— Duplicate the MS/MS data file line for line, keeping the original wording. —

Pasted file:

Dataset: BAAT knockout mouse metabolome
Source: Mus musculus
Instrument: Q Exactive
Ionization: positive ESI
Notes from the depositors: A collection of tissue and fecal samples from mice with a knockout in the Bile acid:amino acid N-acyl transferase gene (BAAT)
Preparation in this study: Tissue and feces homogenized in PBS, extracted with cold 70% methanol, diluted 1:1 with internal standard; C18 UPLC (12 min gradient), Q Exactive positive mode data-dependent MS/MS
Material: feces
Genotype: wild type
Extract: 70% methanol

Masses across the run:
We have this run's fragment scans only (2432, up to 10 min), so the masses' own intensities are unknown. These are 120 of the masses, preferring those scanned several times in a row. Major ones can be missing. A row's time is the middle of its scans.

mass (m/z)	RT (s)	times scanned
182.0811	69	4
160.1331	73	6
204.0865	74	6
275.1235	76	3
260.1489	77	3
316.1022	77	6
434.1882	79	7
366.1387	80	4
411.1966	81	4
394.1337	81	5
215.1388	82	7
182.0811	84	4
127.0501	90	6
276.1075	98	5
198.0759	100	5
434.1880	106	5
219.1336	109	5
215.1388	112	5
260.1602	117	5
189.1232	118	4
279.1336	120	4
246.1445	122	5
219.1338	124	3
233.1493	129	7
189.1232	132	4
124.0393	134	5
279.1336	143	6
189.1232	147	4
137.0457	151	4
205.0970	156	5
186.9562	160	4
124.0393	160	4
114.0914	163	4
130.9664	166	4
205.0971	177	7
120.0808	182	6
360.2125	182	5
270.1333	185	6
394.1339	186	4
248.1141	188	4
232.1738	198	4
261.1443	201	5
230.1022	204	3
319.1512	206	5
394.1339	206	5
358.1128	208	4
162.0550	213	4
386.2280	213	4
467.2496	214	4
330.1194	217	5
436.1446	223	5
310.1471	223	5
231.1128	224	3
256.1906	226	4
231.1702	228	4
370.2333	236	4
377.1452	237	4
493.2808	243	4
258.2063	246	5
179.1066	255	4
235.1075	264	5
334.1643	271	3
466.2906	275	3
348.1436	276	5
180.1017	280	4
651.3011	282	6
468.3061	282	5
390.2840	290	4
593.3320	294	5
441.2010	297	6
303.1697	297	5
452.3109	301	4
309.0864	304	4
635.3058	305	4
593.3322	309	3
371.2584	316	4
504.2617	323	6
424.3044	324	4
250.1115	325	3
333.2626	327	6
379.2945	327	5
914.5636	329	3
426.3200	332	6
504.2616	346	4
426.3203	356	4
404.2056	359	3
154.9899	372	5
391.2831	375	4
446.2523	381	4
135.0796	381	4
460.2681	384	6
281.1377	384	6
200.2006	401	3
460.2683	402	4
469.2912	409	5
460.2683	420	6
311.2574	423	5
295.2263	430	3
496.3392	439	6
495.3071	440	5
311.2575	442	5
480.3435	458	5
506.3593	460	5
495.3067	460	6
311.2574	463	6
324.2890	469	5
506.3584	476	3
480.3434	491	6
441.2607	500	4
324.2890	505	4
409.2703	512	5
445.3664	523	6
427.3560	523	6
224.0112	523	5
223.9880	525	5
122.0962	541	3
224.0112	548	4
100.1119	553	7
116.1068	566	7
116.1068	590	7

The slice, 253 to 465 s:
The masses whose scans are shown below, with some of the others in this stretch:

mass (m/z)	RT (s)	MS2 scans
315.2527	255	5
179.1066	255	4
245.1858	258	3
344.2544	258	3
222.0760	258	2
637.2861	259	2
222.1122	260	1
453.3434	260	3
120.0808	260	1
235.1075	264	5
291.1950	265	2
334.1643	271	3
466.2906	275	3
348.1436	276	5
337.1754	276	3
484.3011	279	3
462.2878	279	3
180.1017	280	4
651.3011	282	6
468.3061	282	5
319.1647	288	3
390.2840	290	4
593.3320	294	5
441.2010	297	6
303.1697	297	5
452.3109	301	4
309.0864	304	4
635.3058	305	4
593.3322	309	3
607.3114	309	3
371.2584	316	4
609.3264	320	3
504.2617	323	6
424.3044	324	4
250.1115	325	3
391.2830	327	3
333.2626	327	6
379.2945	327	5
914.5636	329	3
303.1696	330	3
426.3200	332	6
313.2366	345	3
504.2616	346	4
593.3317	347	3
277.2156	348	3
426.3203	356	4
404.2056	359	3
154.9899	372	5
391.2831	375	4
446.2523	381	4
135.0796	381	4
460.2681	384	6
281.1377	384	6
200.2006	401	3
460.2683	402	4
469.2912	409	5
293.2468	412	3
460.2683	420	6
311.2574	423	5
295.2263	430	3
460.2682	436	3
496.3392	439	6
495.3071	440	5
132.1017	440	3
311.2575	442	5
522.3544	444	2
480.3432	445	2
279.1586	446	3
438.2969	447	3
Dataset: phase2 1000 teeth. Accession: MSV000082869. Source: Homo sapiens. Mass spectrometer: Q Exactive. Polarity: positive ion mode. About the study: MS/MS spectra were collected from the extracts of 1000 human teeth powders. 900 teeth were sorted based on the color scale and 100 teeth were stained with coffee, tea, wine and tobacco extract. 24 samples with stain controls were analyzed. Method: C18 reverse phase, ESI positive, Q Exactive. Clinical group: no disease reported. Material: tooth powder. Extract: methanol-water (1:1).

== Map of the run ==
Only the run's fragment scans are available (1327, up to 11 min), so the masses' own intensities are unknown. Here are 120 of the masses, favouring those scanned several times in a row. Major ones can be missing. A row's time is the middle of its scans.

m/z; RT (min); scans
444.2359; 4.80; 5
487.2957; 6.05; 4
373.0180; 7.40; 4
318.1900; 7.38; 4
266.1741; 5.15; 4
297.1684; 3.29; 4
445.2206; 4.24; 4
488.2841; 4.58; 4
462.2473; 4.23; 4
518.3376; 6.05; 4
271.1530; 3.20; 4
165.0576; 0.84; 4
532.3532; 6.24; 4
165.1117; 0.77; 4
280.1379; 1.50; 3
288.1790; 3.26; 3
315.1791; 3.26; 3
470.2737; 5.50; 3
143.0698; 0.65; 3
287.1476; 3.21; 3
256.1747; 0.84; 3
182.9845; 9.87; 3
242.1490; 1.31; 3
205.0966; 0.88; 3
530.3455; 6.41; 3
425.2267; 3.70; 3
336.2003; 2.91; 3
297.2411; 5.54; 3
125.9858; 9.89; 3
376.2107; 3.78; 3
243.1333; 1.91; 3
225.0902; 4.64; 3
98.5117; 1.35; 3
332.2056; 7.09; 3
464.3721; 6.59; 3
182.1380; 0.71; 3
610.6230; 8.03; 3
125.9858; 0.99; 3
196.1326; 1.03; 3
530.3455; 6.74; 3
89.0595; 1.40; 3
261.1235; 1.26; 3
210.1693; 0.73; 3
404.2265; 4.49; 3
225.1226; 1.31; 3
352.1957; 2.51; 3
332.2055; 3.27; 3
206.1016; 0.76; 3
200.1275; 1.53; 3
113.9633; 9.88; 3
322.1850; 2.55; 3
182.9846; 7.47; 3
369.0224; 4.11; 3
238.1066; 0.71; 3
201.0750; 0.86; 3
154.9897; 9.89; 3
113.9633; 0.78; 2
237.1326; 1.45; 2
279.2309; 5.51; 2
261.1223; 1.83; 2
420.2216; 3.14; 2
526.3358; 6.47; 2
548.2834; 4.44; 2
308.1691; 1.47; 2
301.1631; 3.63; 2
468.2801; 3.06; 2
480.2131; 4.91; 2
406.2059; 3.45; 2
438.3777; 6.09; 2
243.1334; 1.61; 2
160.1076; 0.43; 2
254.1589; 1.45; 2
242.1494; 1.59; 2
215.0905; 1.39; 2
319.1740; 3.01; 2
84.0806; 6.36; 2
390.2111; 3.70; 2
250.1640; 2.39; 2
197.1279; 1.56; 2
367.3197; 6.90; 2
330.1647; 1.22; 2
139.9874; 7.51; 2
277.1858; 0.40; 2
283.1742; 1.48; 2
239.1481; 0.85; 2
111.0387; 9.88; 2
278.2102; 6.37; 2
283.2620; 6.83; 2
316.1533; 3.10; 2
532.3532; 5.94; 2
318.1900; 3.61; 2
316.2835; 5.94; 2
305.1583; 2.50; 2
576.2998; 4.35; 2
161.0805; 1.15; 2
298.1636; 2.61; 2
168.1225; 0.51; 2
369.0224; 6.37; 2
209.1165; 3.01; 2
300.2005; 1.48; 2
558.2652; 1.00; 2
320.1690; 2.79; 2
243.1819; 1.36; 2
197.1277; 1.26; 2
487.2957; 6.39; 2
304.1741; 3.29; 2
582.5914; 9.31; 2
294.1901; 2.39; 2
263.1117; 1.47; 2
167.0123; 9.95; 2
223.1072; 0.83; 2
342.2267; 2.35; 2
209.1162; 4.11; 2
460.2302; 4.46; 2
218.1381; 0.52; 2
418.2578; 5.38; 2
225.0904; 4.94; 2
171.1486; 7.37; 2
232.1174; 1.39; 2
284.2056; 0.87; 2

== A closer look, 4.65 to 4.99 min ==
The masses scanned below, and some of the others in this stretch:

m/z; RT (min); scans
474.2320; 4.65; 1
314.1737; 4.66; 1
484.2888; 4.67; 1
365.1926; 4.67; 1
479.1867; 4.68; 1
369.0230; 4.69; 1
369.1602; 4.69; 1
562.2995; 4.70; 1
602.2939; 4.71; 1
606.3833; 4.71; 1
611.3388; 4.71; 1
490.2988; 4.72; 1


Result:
Dataset: BAAT knockout mouse metabolome
Source: Mus musculus
Instrument: Q Exactive
Ionization: positive ESI
Notes from the depositors: A collection of tissue and fecal samples from mice with a knockout in the Bile acid:amino acid N-acyl transferase gene (BAAT)
Preparation in this study: Tissue and feces homogenized in PBS, extracted with cold 70% methanol, diluted 1:1 with internal standard; C18 UPLC (12 min gradient), Q Exactive positive mode data-dependent MS/MS
Material: feces
Genotype: wild type
Extract: 70% methanol

Masses across the run:
We have this run's fragment scans only (2432, up to 10 min), so the masses' own intensities are unknown. These are 120 of the masses, preferring those scanned several times in a row. Major ones can be missing. A row's time is the middle of its scans.

mass (m/z)	RT (s)	times scanned
182.0811	69	4
160.1331	73	6
204.0865	74	6
275.1235	76	3
260.1489	77	3
316.1022	77	6
434.1882	79	7
366.1387	80	4
411.1966	81	4
394.1337	81	5
215.1388	82	7
182.0811	84	4
127.0501	90	6
276.1075	98	5
198.0759	100	5
434.1880	106	5
219.1336	109	5
215.1388	112	5
260.1602	117	5
189.1232	118	4
279.1336	120	4
246.1445	122	5
219.1338	124	3
233.1493	129	7
189.1232	132	4
124.0393	134	5
279.1336	143	6
189.1232	147	4
137.0457	151	4
205.0970	156	5
186.9562	160	4
124.0393	160	4
114.0914	163	4
130.9664	166	4
205.0971	177	7
120.0808	182	6
360.2125	182	5
270.1333	185	6
394.1339	186	4
248.1141	188	4
232.1738	198	4
261.1443	201	5
230.1022	204	3
319.1512	206	5
394.1339	206	5
358.1128	208	4
162.0550	213	4
386.2280	213	4
467.2496	214	4
330.1194	217	5
436.1446	223	5
310.1471	223	5
231.1128	224	3
256.1906	226	4
231.1702	228	4
370.2333	236	4
377.1452	237	4
493.2808	243	4
258.2063	246	5
179.1066	255	4
235.1075	264	5
334.1643	271	3
466.2906	275	3
348.1436	276	5
180.1017	280	4
651.3011	282	6
468.3061	282	5
390.2840	290	4
593.3320	294	5
441.2010	297	6
303.1697	297	5
452.3109	301	4
309.0864	304	4
635.3058	305	4
593.3322	309	3
371.2584	316	4
504.2617	323	6
424.3044	324	4
250.1115	325	3
333.2626	327	6
379.2945	327	5
914.5636	329	3
426.3200	332	6
504.2616	346	4
426.3203	356	4
404.2056	359	3
154.9899	372	5
391.2831	375	4
446.2523	381	4
135.0796	381	4
460.2681	384	6
281.1377	384	6
200.2006	401	3
460.2683	402	4
469.2912	409	5
460.2683	420	6
311.2574	423	5
295.2263	430	3
496.3392	439	6
495.3071	440	5
311.2575	442	5
480.3435	458	5
506.3593	460	5
495.3067	460	6
311.2574	463	6
324.2890	469	5
506.3584	476	3
480.3434	491	6
441.2607	500	4
324.2890	505	4
409.2703	512	5
445.3664	523	6
427.3560	523	6
224.0112	523	5
223.9880	525	5
122.0962	541	3
224.0112	548	4
100.1119	553	7
116.1068	566	7
116.1068	590	7

The slice, 253 to 465 s:
The masses whose scans are shown below, with some of the others in this stretch:

mass (m/z)	RT (s)	MS2 scans
315.2527	255	5
179.1066	255	4
245.1858	258	3
344.2544	258	3
222.0760	258	2
637.2861	259	2
222.1122	260	1
453.3434	260	3
120.0808	260	1
235.1075	264	5
291.1950	265	2
334.1643	271	3
466.2906	275	3
348.1436	276	5
337.1754	276	3
484.3011	279	3
462.2878	279	3
180.1017	280	4
651.3011	282	6
468.3061	282	5
319.1647	288	3
390.2840	290	4
593.3320	294	5
441.2010	297	6
303.1697	297	5
452.3109	301	4
309.0864	304	4
635.3058	305	4
593.3322	309	3
607.3114	309	3
371.2584	316	4
609.3264	320	3
504.2617	323	6
424.3044	324	4
250.1115	325	3
391.2830	327	3
333.2626	327	6
379.2945	327	5
914.5636	329	3
303.1696	330	3
426.3200	332	6
313.2366	345	3
504.2616	346	4
593.3317	347	3
277.2156	348	3
426.3203	356	4
404.2056	359	3
154.9899	372	5
391.2831	375	4
446.2523	381	4
135.0796	381	4
460.2681	384	6
281.1377	384	6
200.2006	401	3
460.2683	402	4
469.2912	409	5
293.2468	412	3
460.2683	420	6
311.2574	423	5
295.2263	430	3
460.2682	436	3
496.3392	439	6
495.3071	440	5
132.1017	440	3
311.2575	442	5
522.3544	444	2
480.3432	445	2
279.1586	446	3
438.2969	447	3
Dataset: phase2 1000 teeth. Accession: MSV000082869. Source: Homo sapiens. Mass spectrometer: Q Exactive. Polarity: positive ion mode. About the study: MS/MS spectra were collected from the extracts of 1000 human teeth powders. 900 teeth were sorted based on the color scale and 100 teeth were stained with coffee, tea, wine and tobacco extract. 24 samples with stain controls were analyzed. Method: C18 reverse phase, ESI positive, Q Exactive. Clinical group: no disease reported. Material: tooth powder. Extract: methanol-water (1:1).

== Map of the run ==
Only the run's fragment scans are available (1327, up to 11 min), so the masses' own intensities are unknown. Here are 120 of the masses, favouring those scanned several times in a row. Major ones can be missing. A row's time is the middle of its scans.

m/z; RT (min); scans
444.2359; 4.80; 5
487.2957; 6.05; 4
373.0180; 7.40; 4
318.1900; 7.38; 4
266.1741; 5.15; 4
297.1684; 3.29; 4
445.2206; 4.24; 4
488.2841; 4.58; 4
462.2473; 4.23; 4
518.3376; 6.05; 4
271.1530; 3.20; 4
165.0576; 0.84; 4
532.3532; 6.24; 4
165.1117; 0.77; 4
280.1379; 1.50; 3
288.1790; 3.26; 3
315.1791; 3.26; 3
470.2737; 5.50; 3
143.0698; 0.65; 3
287.1476; 3.21; 3
256.1747; 0.84; 3
182.9845; 9.87; 3
242.1490; 1.31; 3
205.0966; 0.88; 3
530.3455; 6.41; 3
425.2267; 3.70; 3
336.2003; 2.91; 3
297.2411; 5.54; 3
125.9858; 9.89; 3
376.2107; 3.78; 3
243.1333; 1.91; 3
225.0902; 4.64; 3
98.5117; 1.35; 3
332.2056; 7.09; 3
464.3721; 6.59; 3
182.1380; 0.71; 3
610.6230; 8.03; 3
125.9858; 0.99; 3
196.1326; 1.03; 3
530.3455; 6.74; 3
89.0595; 1.40; 3
261.1235; 1.26; 3
210.1693; 0.73; 3
404.2265; 4.49; 3
225.1226; 1.31; 3
352.1957; 2.51; 3
332.2055; 3.27; 3
206.1016; 0.76; 3
200.1275; 1.53; 3
113.9633; 9.88; 3
322.1850; 2.55; 3
182.9846; 7.47; 3
369.0224; 4.11; 3
238.1066; 0.71; 3
201.0750; 0.86; 3
154.9897; 9.89; 3
113.9633; 0.78; 2
237.1326; 1.45; 2
279.2309; 5.51; 2
261.1223; 1.83; 2
420.2216; 3.14; 2
526.3358; 6.47; 2
548.2834; 4.44; 2
308.1691; 1.47; 2
301.1631; 3.63; 2
468.2801; 3.06; 2
480.2131; 4.91; 2
406.2059; 3.45; 2
438.3777; 6.09; 2
243.1334; 1.61; 2
160.1076; 0.43; 2
254.1589; 1.45; 2
242.1494; 1.59; 2
215.0905; 1.39; 2
319.1740; 3.01; 2
84.0806; 6.36; 2
390.2111; 3.70; 2
250.1640; 2.39; 2
197.1279; 1.56; 2
367.3197; 6.90; 2
330.1647; 1.22; 2
139.9874; 7.51; 2
277.1858; 0.40; 2
283.1742; 1.48; 2
239.1481; 0.85; 2
111.0387; 9.88; 2
278.2102; 6.37; 2
283.2620; 6.83; 2
316.1533; 3.10; 2
532.3532; 5.94; 2
318.1900; 3.61; 2
316.2835; 5.94; 2
305.1583; 2.50; 2
576.2998; 4.35; 2
161.0805; 1.15; 2
298.1636; 2.61; 2
168.1225; 0.51; 2
369.0224; 6.37; 2
209.1165; 3.01; 2
300.2005; 1.48; 2
558.2652; 1.00; 2
320.1690; 2.79; 2
243.1819; 1.36; 2
197.1277; 1.26; 2
487.2957; 6.39; 2
304.1741; 3.29; 2
582.5914; 9.31; 2
294.1901; 2.39; 2
263.1117; 1.47; 2
167.0123; 9.95; 2
223.1072; 0.83; 2
342.2267; 2.35; 2
209.1162; 4.11; 2
460.2302; 4.46; 2
218.1381; 0.52; 2
418.2578; 5.38; 2
225.0904; 4.94; 2
171.1486; 7.37; 2
232.1174; 1.39; 2
284.2056; 0.87; 2

== A closer look, 4.65 to 4.99 min ==
The masses scanned below, and some of the others in this stretch:

m/z; RT (min); scans
474.2320; 4.65; 1
314.1737; 4.66; 1
484.2888; 4.67; 1
365.1926; 4.67; 1
479.1867; 4.68; 1
369.0230; 4.69; 1
369.1602; 4.69; 1
562.2995; 4.70; 1
602.2939; 4.71; 1
606.3833; 4.71; 1
611.3388; 4.71; 1
490.2988; 4.72; 1